Acute and long-term complications of acute STEMI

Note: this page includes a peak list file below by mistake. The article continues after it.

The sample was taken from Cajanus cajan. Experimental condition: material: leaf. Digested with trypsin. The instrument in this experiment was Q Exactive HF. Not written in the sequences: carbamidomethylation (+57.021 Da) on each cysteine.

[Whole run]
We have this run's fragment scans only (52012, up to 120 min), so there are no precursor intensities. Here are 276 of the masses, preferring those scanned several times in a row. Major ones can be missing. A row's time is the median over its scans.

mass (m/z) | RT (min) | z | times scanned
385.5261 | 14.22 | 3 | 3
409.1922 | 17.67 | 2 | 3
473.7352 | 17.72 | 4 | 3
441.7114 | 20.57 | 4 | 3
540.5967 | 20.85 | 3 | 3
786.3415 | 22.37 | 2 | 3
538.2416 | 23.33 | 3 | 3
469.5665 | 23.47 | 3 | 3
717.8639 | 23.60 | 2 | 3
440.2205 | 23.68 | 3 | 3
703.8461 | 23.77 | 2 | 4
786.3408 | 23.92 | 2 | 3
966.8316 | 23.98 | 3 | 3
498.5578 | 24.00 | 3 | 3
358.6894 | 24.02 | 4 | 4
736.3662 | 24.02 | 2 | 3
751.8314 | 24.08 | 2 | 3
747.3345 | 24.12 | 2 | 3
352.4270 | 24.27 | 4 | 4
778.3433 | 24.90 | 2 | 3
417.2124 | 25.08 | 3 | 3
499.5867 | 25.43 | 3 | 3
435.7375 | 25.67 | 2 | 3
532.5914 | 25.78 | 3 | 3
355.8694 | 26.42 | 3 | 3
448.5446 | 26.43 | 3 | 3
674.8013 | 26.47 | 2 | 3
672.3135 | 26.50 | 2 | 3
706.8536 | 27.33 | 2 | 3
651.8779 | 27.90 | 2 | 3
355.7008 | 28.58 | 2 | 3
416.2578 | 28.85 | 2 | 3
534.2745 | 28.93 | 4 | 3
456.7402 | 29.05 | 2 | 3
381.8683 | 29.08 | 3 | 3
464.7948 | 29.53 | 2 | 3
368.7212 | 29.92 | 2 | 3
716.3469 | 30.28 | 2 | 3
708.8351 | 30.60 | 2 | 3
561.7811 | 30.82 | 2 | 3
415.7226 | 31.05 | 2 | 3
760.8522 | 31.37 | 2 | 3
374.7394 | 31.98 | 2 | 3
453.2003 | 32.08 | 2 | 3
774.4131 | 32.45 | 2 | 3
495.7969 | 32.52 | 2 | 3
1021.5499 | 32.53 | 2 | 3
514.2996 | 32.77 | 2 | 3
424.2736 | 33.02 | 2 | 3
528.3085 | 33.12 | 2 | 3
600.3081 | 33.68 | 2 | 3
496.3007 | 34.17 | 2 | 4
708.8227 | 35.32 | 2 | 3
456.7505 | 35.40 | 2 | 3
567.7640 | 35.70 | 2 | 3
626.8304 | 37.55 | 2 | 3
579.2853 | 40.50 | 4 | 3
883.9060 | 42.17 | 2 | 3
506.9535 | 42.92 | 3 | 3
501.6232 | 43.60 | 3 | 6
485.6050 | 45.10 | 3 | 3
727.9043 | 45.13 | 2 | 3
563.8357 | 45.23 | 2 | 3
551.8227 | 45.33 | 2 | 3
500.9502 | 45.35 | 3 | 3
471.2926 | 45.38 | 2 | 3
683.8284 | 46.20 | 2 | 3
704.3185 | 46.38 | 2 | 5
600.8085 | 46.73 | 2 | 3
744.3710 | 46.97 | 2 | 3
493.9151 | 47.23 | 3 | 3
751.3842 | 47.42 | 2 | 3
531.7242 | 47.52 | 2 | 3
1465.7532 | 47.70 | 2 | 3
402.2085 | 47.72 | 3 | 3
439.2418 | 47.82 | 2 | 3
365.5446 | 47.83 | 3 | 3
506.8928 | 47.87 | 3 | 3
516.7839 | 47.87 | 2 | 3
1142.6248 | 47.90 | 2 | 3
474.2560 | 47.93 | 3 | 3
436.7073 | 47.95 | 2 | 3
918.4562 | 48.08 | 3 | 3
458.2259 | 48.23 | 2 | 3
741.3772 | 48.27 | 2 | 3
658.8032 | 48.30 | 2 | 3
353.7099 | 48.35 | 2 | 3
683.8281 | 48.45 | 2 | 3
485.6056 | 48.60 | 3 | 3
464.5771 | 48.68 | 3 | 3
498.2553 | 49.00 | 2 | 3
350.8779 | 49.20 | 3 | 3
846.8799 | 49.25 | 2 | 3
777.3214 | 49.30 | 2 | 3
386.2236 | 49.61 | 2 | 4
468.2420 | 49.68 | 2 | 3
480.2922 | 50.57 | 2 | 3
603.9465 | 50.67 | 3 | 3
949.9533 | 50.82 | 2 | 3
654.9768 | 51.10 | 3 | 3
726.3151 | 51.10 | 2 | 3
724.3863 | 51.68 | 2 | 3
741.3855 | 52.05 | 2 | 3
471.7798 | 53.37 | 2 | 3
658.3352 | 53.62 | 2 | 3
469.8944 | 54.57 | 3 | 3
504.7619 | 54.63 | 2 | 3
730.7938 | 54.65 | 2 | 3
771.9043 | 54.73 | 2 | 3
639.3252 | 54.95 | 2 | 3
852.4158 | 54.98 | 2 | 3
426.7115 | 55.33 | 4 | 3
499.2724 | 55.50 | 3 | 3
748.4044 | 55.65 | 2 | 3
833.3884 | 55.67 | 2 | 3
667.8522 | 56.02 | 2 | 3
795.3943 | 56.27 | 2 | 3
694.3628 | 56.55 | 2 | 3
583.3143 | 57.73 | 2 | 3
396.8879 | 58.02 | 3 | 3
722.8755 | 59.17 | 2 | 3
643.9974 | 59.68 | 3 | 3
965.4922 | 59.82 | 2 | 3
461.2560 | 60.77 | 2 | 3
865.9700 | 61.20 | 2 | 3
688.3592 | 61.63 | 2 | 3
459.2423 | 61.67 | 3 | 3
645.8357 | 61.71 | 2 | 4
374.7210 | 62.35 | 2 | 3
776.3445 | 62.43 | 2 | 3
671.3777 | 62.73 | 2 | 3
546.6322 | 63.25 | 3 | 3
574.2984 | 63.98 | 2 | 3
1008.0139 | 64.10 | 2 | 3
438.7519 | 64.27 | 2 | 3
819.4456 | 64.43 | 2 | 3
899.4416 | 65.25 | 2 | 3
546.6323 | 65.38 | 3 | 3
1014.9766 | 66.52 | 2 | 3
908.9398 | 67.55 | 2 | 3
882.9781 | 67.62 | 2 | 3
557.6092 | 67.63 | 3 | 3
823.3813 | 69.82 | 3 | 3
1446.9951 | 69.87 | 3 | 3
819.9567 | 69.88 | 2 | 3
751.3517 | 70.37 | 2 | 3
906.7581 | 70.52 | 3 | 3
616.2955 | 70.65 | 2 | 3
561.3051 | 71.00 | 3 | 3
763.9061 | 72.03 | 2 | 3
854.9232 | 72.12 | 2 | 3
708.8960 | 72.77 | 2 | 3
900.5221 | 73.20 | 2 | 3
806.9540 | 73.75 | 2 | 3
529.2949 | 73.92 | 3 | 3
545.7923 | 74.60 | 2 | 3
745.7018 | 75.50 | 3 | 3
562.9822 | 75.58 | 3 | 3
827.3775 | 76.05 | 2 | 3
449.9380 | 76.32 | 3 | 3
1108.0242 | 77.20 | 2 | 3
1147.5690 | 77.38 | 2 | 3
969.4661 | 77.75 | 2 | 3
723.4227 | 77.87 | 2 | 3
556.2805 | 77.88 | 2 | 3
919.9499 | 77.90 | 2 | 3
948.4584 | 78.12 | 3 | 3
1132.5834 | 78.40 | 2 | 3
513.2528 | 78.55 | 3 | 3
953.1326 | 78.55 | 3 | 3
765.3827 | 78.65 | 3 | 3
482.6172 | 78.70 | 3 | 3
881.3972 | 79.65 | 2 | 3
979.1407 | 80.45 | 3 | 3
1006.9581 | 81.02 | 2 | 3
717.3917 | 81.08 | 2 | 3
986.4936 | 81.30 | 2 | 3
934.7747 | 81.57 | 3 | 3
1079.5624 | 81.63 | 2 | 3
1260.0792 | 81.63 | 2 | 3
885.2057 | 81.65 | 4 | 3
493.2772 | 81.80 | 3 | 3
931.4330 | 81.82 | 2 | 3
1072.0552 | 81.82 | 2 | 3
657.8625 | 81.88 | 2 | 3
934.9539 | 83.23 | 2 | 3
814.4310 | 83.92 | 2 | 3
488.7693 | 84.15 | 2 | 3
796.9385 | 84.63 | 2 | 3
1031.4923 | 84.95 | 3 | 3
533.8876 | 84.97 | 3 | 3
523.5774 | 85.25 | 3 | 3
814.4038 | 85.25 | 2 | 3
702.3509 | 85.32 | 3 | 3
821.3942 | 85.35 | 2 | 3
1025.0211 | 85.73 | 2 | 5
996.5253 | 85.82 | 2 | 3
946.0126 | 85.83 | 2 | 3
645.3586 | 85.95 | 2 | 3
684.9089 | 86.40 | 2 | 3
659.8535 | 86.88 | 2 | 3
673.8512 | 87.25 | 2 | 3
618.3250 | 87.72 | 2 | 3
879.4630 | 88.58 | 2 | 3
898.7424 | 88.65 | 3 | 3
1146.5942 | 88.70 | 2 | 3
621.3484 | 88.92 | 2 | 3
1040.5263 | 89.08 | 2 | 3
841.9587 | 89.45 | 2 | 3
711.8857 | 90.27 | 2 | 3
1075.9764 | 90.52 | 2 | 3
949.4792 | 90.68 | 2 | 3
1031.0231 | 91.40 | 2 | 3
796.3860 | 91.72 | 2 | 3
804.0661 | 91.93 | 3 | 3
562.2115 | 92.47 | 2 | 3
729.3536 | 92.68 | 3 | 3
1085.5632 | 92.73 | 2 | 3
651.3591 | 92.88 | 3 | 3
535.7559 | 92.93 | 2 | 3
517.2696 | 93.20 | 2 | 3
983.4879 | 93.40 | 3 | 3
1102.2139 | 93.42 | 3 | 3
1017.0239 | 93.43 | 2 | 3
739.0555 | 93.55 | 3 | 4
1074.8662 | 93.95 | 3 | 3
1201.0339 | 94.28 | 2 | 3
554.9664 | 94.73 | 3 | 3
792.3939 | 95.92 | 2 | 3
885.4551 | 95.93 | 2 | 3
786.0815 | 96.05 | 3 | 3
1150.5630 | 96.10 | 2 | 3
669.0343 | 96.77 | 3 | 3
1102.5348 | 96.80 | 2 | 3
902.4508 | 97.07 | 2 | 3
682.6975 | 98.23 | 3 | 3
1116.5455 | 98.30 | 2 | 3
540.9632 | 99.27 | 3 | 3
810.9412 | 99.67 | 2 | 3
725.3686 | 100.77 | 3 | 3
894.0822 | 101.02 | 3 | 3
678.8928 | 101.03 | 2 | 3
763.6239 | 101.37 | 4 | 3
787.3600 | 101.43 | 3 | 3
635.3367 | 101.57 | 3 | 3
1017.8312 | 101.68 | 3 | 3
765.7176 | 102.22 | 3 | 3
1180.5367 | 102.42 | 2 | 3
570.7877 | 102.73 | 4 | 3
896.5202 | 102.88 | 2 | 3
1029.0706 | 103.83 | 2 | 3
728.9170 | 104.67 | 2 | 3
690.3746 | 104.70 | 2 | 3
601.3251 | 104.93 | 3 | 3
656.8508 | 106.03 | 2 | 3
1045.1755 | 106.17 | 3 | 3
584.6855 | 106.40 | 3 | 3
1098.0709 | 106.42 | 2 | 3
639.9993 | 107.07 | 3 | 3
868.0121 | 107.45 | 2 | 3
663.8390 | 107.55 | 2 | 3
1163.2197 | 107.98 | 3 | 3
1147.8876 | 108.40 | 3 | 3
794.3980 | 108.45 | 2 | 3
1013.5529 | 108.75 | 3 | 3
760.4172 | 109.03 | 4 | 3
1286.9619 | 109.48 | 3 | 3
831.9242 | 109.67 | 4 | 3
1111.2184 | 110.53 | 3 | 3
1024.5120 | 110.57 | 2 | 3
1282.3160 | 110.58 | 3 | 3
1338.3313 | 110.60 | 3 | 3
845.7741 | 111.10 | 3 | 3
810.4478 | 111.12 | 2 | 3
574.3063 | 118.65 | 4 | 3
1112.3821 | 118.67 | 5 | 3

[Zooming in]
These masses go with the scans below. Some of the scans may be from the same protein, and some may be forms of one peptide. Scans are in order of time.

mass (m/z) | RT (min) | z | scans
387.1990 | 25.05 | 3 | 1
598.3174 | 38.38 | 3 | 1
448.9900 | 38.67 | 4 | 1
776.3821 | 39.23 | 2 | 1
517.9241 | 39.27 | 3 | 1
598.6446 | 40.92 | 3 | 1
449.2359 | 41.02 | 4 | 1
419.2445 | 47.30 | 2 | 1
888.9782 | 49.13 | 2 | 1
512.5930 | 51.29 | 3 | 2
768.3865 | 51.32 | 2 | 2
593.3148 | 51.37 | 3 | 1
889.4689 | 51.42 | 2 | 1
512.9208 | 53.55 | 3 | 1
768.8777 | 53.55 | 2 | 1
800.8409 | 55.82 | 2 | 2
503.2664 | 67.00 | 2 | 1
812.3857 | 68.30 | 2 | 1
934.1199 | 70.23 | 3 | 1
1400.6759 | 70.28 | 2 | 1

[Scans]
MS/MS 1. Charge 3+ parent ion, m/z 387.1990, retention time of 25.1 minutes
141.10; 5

Acute and long-term complications of acute myocardial infarction are summarized in Figure 3 (below). Ventricular tachycardia and ventricular fibrillation may occur any time after the coronary artery is occluded. These arrhythmias, which are due to ischemia, are particularly common during the first few hours after artery occlusion. They cause the vast majority of deaths in the acute phase. The risk then rapidly abates within 6 hours. However, myocardial infarction (particularly if extensive and in presence of heart failure) may result in chronic remodeling of the myocardium; such remodeling can cause ventricular tachycardia and ventricular fibrillation. The most common mechanical complication of acute STEMI (and myocardial infarction in general) is papillary muscle rupture. Wall rupture (septum or left ventricular free wall) is less common. Ischemic bradyarrhythmia (bradycardia) is also common, especially with inferior infarctions.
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